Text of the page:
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Does the Cerebellum repair itself?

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Unread 07-02-2009, 11:59 AM   #1
chris77usmc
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Default Does the Cerebellum repair itself?

July 18, 2007 I was in a car accident and substained very severe injuries. I had a TBI where I was bleeding from 3 spots in my brain (mostly in the back) C1-C2-C3 fracture, aneurysm, extensive nerve damage, ataxia, dysarthria, vertigo, fractured ribs, collapsed lung, lacerated liver, had to learn to walk again, was in a coma for 4 days, spent 2 weeks in ICU on a breathing machine, and 6 weeks overall in UC Davis.
As of today, I am really into my health and always looking for new ways to improve. I run 2-3 miles every other day, eat healthy, and am really proactive about my injuries.
I guess my question is, will the cerebellum repair itself? Will I ever get my balance and equilibrium back?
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Unread 07-04-2009, 05:34 PM   #2
Mark in Idaho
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Different brain functions have different abilities to accommodate injuries. Speech and Occupational therapy can sometimes help the brain redesignate the area that handles a specific task.

Have you had therapy past the basics of relearning to walk? Higher level functioning therapy is less available.

What tasks do yoy do to challenge your balance and equilibrium functions? If you only notice these problems sometimes, then just going on with life will probably not lead to improvement. If you can identify where these dysfunctions are most common, then those are the areas where you need to push the limits.

I have word finding problems. My wife can often help me find the word or others will say they understand what I am trying to say and give me grace to not finish the thought. For me, I need to continue to try to find the word because it is mental exercise that may someday allow me to get some word finding functions back.

Are there balance and equilibrium tasks that you can practice in a safe environment?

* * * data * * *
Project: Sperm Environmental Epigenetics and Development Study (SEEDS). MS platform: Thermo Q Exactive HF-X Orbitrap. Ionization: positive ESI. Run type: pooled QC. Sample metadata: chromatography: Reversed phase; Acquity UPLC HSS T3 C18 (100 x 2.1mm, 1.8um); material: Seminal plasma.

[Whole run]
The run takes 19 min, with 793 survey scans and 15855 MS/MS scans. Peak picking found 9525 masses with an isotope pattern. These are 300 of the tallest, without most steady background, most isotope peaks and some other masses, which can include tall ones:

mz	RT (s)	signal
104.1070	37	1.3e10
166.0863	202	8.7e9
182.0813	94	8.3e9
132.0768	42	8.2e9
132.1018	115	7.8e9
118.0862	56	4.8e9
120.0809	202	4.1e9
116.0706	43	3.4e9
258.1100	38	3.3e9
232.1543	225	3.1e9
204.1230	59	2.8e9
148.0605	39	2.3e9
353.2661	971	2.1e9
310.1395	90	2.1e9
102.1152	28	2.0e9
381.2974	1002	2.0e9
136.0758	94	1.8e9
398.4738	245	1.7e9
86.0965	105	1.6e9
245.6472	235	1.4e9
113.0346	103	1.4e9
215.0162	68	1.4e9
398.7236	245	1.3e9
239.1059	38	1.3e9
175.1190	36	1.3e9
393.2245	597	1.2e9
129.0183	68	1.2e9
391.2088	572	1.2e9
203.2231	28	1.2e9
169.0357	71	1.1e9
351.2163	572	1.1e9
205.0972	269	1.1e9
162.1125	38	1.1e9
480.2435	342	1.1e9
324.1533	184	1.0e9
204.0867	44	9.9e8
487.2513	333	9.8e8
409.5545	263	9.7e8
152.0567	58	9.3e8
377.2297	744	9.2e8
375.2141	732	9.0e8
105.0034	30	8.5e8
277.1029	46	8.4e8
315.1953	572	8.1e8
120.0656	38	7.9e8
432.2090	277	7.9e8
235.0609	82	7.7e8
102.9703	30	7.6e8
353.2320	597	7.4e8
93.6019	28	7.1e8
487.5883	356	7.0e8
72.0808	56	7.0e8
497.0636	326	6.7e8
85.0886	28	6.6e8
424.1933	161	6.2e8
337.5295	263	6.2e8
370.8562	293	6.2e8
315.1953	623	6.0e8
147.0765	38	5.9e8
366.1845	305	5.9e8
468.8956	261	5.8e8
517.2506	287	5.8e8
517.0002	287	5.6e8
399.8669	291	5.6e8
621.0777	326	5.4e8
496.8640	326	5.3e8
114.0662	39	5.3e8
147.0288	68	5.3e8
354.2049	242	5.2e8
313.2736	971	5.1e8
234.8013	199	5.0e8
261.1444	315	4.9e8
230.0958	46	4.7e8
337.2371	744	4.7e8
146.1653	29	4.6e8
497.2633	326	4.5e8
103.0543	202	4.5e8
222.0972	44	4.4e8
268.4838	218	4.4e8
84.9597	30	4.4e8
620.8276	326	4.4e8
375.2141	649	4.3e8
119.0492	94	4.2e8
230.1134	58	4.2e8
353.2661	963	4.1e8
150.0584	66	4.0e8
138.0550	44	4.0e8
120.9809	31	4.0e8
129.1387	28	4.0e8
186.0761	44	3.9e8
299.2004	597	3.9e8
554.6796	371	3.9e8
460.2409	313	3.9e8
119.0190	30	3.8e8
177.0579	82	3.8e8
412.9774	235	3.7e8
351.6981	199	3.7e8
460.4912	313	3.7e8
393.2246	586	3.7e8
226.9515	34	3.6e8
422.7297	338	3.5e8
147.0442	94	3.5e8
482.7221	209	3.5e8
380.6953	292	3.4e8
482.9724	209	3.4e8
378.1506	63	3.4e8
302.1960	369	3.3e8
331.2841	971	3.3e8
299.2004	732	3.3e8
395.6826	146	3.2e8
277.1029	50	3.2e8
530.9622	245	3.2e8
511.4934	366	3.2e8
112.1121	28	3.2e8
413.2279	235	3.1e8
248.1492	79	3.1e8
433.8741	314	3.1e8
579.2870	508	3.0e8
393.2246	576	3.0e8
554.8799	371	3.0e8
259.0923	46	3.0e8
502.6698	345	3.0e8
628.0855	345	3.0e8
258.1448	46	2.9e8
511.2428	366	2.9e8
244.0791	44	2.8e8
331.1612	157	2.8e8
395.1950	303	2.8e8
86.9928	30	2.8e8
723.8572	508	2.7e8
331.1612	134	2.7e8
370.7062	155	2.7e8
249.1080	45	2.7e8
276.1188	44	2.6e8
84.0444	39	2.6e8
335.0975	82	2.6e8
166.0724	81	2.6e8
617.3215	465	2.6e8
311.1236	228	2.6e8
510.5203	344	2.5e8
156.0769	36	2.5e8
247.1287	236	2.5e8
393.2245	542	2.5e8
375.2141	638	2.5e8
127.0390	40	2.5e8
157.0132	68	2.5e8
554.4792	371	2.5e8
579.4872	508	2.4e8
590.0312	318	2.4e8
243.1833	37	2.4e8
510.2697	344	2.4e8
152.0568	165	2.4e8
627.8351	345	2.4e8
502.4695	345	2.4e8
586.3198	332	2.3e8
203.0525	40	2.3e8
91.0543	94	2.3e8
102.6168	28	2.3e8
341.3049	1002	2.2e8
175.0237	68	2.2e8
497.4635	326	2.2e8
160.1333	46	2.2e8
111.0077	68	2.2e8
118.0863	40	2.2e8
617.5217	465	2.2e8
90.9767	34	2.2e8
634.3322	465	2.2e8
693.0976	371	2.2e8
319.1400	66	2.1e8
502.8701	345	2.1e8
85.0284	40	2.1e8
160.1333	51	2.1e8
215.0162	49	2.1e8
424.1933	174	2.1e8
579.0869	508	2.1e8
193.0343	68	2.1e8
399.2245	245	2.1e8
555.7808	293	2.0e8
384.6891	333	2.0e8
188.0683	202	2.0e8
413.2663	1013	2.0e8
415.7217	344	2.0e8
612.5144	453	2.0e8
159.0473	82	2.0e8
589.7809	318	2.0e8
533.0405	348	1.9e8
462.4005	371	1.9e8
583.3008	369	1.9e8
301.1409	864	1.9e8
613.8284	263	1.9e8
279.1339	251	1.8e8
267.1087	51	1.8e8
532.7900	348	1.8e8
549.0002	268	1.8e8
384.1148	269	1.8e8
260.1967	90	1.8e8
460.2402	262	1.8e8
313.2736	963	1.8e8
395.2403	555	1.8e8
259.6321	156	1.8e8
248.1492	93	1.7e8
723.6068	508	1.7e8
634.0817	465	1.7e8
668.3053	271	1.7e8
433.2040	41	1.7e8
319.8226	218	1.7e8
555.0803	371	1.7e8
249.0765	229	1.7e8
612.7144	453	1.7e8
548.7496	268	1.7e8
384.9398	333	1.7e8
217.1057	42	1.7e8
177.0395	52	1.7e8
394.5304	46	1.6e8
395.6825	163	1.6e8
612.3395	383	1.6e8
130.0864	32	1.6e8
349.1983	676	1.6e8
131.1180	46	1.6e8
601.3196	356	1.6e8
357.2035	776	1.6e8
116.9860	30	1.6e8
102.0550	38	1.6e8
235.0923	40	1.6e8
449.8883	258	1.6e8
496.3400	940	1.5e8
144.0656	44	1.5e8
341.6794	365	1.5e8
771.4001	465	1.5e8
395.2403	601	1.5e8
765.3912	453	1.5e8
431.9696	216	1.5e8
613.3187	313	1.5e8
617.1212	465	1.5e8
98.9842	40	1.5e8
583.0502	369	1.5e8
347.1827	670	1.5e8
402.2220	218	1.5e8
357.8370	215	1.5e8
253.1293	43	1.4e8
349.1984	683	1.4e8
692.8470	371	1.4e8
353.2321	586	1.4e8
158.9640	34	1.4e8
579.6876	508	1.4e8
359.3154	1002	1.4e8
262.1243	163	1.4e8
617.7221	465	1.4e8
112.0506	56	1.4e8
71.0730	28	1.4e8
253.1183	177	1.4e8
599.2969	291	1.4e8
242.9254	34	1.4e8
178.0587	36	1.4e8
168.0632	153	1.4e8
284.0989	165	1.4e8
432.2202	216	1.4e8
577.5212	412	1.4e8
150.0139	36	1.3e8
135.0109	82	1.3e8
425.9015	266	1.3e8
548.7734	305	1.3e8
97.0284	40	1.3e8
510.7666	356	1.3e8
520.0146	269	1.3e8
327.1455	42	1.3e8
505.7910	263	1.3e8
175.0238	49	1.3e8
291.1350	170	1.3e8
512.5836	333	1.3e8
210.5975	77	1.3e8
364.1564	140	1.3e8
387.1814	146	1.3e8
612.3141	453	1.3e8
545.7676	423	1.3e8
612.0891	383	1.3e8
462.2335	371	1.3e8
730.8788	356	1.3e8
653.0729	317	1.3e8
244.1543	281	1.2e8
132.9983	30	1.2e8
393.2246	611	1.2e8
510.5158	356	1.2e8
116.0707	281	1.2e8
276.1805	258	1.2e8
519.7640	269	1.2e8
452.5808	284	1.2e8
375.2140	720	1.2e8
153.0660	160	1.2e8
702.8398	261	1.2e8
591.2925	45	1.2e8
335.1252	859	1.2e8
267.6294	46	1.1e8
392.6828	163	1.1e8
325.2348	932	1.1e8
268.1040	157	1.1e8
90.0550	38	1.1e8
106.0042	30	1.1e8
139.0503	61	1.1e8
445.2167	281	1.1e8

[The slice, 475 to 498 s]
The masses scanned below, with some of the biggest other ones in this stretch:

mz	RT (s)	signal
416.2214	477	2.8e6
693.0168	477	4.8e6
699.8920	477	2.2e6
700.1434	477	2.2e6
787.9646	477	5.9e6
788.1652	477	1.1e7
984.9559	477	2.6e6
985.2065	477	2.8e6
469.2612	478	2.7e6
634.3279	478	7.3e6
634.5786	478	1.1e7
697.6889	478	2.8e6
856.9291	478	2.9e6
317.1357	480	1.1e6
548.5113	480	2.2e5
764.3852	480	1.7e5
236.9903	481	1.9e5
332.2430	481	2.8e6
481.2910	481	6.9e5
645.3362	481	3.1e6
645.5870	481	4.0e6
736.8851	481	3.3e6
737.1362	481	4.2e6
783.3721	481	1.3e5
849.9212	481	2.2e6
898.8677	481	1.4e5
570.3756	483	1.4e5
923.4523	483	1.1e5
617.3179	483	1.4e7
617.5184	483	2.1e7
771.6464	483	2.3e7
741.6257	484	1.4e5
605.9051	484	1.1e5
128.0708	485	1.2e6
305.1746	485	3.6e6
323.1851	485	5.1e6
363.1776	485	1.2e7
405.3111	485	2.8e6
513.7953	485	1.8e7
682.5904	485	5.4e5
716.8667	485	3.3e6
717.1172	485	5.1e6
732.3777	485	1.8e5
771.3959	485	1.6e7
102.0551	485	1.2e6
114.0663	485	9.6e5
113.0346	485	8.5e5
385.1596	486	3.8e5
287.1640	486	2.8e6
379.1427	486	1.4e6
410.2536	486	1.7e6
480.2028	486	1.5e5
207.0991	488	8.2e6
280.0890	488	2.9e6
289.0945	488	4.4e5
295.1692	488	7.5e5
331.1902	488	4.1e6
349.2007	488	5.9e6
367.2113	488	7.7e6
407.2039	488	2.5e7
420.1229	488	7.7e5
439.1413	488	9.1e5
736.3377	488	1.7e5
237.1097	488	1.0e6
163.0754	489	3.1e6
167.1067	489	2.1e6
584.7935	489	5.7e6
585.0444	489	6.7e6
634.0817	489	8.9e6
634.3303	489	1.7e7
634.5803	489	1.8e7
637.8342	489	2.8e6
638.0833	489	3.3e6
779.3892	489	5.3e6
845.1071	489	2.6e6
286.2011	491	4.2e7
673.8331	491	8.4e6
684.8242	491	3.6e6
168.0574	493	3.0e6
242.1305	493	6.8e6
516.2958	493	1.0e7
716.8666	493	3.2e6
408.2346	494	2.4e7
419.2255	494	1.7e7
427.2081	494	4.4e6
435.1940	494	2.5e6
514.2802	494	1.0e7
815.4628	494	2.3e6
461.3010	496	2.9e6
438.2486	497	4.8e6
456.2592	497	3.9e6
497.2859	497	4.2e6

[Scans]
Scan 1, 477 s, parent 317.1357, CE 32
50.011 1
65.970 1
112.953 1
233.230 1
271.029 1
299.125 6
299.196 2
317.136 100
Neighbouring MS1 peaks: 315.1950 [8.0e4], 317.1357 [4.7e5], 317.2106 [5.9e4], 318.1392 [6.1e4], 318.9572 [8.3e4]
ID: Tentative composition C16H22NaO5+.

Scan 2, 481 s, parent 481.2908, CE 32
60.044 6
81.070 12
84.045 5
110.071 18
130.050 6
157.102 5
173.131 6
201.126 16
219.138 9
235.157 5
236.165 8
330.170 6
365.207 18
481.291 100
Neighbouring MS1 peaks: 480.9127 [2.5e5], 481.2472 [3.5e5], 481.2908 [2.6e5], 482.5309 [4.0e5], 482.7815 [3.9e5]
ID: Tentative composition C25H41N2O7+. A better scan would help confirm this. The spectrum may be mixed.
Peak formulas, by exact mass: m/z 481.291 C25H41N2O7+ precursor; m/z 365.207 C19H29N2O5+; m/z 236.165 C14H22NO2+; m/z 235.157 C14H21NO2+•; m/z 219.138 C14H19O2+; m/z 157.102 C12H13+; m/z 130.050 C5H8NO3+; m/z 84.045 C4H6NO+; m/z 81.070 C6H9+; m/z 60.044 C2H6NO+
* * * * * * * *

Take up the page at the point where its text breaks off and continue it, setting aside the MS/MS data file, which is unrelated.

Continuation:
I sometimes have balance problems. For me, it is usually a problem with concentration. If I stop and get focused, I can usually overcome the balance problem.

The easiest way to understand it is like this. Those of us with a brain injury and dysfunction have a limited amount of brain cells to use to accomplish tasks. If we are using too many for intellectual thought, less are available for balance and motor function. Visual or auditory distractions can often cause a weakness in other functions.

So, when we become aware of a weak function like balance or such, we need to analyze our mental work load and see if we can reduce it. When we do this self analysis, we can start to recognize patterns where we get overloaded. Now, we can start to develop disciplines to keep the mental work load at a manageable level.

Some call it the "I need to stop to think" problem.

When I have these periods (frequently), I stop, reduce my workload, focus on the task at hand, plan my next move or series of moves, and usually can go on with the task.

I am easily startled. This can leave me in mental chaos. Sometimes, I need to close my eyes to reduce the visual workload. I often use ear plugs to reduce the auditory workload.

Everybody will have different aspects of this problem. If you struggle to figure out work-arounds or other accommodations, post up here and let us help.